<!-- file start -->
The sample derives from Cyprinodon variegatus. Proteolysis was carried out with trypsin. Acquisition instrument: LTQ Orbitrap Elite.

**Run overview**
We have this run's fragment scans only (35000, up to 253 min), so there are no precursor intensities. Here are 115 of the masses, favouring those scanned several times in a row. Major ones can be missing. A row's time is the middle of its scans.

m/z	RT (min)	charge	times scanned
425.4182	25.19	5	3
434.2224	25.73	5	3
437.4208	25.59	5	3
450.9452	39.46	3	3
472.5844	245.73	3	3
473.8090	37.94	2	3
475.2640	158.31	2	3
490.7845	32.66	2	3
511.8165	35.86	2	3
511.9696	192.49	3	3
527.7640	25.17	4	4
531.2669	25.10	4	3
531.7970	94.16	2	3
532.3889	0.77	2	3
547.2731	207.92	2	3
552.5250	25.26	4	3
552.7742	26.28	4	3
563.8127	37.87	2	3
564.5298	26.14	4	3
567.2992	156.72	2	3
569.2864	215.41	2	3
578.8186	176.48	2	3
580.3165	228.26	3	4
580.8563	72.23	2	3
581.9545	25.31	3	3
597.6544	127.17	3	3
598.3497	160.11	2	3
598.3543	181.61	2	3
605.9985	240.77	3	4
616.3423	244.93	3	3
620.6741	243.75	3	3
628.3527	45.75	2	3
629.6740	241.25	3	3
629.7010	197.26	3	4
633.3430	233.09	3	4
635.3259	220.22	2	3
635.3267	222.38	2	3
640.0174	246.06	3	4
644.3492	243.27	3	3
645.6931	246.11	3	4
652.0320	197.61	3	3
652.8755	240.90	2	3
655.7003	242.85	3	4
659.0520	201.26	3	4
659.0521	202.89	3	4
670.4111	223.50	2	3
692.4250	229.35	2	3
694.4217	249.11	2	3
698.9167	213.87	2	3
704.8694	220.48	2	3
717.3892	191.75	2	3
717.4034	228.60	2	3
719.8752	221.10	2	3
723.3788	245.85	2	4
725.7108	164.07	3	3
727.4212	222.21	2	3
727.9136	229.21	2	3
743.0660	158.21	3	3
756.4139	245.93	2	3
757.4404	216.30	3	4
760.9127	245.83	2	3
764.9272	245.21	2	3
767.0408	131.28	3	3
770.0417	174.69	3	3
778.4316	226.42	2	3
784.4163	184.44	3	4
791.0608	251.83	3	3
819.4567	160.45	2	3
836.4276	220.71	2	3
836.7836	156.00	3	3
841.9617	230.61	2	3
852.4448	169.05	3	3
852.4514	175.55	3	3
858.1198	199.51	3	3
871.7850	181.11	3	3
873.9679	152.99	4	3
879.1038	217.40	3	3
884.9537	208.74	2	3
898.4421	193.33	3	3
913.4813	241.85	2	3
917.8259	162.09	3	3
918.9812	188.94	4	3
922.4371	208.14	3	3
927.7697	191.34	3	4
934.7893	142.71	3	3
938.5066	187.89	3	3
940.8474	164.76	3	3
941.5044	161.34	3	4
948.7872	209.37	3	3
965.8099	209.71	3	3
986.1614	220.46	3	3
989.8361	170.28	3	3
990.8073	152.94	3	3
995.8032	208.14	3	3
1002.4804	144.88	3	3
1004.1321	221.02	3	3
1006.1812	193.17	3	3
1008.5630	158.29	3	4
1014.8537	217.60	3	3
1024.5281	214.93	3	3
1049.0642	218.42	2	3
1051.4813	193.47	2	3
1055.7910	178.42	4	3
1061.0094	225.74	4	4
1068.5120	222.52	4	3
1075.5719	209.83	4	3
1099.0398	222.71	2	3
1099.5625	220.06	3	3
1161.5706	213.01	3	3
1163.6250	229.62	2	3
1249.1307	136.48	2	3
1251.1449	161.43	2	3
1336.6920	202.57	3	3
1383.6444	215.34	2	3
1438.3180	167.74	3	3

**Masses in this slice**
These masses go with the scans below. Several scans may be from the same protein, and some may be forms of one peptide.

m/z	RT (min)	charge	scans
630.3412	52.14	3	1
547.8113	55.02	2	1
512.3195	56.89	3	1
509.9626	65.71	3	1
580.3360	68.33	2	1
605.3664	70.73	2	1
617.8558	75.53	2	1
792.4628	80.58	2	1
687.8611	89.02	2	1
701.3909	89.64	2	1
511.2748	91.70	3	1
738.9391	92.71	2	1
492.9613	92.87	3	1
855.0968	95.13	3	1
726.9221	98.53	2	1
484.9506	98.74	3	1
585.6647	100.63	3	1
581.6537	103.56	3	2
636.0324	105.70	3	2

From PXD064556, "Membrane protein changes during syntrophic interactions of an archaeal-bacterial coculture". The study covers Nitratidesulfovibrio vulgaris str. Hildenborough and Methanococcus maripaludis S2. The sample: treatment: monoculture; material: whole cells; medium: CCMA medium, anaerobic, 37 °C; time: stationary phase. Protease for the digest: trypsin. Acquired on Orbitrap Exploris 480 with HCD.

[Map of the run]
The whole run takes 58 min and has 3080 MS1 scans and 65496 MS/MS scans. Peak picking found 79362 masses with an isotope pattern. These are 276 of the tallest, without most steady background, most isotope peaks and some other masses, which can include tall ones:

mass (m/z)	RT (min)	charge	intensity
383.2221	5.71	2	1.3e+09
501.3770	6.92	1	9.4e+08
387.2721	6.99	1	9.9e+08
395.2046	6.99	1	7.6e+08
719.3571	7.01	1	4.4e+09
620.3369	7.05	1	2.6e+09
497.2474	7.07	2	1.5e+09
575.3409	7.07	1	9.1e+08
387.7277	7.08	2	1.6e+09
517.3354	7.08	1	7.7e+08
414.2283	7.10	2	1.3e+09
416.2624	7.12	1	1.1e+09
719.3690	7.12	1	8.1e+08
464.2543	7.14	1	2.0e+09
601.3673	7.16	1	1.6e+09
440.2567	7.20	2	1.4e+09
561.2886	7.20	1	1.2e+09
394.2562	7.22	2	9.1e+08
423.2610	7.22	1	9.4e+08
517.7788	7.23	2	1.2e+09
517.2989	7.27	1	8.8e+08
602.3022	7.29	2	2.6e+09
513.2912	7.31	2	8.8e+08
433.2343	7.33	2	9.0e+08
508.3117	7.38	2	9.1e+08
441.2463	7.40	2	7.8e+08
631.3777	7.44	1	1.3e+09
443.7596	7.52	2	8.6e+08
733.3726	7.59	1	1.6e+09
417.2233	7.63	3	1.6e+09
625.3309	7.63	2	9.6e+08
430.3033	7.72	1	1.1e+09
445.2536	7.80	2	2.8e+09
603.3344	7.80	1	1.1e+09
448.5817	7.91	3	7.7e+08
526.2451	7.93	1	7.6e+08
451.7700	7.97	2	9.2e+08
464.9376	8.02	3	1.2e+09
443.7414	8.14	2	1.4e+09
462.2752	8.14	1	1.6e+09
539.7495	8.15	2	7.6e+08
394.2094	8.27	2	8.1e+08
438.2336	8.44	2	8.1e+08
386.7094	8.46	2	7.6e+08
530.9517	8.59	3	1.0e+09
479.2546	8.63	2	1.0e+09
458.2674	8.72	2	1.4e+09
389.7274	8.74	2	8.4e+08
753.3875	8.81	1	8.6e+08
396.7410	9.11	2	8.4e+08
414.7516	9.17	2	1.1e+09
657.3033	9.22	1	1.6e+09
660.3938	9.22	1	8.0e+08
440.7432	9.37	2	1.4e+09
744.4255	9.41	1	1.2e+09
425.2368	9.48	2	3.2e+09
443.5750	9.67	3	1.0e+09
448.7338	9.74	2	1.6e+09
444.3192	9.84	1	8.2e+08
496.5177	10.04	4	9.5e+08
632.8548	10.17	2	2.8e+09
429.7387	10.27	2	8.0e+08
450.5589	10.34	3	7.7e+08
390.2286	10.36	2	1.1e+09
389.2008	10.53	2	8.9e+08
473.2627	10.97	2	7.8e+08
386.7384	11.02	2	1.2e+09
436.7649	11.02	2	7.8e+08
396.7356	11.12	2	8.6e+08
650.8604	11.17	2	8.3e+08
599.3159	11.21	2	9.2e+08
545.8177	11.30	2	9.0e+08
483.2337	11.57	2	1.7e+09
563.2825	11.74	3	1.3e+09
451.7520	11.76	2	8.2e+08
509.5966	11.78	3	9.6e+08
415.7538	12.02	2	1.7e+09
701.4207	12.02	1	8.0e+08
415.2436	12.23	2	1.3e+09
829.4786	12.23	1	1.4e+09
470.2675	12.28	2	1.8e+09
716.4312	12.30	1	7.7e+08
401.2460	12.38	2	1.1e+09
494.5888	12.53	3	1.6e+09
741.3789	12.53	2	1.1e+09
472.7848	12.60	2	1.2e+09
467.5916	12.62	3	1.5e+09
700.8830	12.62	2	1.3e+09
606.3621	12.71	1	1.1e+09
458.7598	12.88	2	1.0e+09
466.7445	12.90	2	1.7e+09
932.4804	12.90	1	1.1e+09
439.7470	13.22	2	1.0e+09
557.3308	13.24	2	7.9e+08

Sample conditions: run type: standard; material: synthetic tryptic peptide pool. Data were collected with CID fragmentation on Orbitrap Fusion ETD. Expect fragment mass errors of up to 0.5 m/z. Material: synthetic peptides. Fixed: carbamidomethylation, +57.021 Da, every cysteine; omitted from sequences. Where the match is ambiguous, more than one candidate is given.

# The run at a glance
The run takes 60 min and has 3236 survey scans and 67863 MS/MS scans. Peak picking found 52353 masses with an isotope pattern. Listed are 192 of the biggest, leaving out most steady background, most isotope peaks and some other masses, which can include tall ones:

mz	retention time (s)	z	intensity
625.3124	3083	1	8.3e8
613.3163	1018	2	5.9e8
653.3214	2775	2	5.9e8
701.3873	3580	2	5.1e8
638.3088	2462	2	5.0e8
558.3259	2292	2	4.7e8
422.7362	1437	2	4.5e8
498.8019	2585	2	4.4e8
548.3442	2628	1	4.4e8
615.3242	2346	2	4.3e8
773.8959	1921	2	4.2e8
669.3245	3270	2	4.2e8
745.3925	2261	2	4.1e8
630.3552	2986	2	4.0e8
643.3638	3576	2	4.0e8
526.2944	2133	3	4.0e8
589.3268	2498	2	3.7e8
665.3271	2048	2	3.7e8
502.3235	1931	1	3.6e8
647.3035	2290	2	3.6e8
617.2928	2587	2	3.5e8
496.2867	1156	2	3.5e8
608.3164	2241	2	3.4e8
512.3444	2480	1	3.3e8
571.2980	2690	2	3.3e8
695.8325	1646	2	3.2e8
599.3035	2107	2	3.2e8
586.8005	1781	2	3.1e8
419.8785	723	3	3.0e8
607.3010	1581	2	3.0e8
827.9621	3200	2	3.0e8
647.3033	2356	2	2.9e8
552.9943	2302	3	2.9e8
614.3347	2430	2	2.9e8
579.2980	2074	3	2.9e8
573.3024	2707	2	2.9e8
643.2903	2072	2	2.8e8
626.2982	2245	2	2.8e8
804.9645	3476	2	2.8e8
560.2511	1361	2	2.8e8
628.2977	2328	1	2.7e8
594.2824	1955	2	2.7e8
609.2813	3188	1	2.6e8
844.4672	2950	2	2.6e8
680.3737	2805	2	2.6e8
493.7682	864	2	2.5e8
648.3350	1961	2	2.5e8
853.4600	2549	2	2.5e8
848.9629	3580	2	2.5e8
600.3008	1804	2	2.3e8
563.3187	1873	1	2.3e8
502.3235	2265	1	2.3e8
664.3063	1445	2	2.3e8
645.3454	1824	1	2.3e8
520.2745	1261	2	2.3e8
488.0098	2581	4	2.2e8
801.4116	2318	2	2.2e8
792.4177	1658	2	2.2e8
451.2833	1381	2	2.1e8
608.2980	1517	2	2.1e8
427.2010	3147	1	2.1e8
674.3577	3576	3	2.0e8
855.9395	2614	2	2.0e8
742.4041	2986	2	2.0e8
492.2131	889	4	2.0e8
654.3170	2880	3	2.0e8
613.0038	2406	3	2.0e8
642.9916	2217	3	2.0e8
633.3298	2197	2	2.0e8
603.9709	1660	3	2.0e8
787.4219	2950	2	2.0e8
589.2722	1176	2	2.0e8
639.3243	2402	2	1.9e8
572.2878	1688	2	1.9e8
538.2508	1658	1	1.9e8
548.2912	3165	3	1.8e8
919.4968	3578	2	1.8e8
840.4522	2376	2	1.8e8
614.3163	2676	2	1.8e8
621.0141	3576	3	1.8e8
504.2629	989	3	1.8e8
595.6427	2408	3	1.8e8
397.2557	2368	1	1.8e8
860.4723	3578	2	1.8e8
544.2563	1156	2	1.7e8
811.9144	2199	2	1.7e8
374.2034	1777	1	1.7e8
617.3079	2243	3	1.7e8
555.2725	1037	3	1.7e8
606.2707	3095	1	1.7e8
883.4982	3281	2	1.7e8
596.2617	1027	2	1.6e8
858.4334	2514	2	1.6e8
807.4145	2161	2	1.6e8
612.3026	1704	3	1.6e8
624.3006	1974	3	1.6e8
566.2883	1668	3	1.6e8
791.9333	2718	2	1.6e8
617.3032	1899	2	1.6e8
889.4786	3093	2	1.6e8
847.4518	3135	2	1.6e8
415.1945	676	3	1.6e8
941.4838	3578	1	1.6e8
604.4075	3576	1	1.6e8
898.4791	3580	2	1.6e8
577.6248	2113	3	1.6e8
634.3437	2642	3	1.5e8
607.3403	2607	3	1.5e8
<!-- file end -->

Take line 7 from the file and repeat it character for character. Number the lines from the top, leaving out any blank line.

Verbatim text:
437.4208	25.59	5	3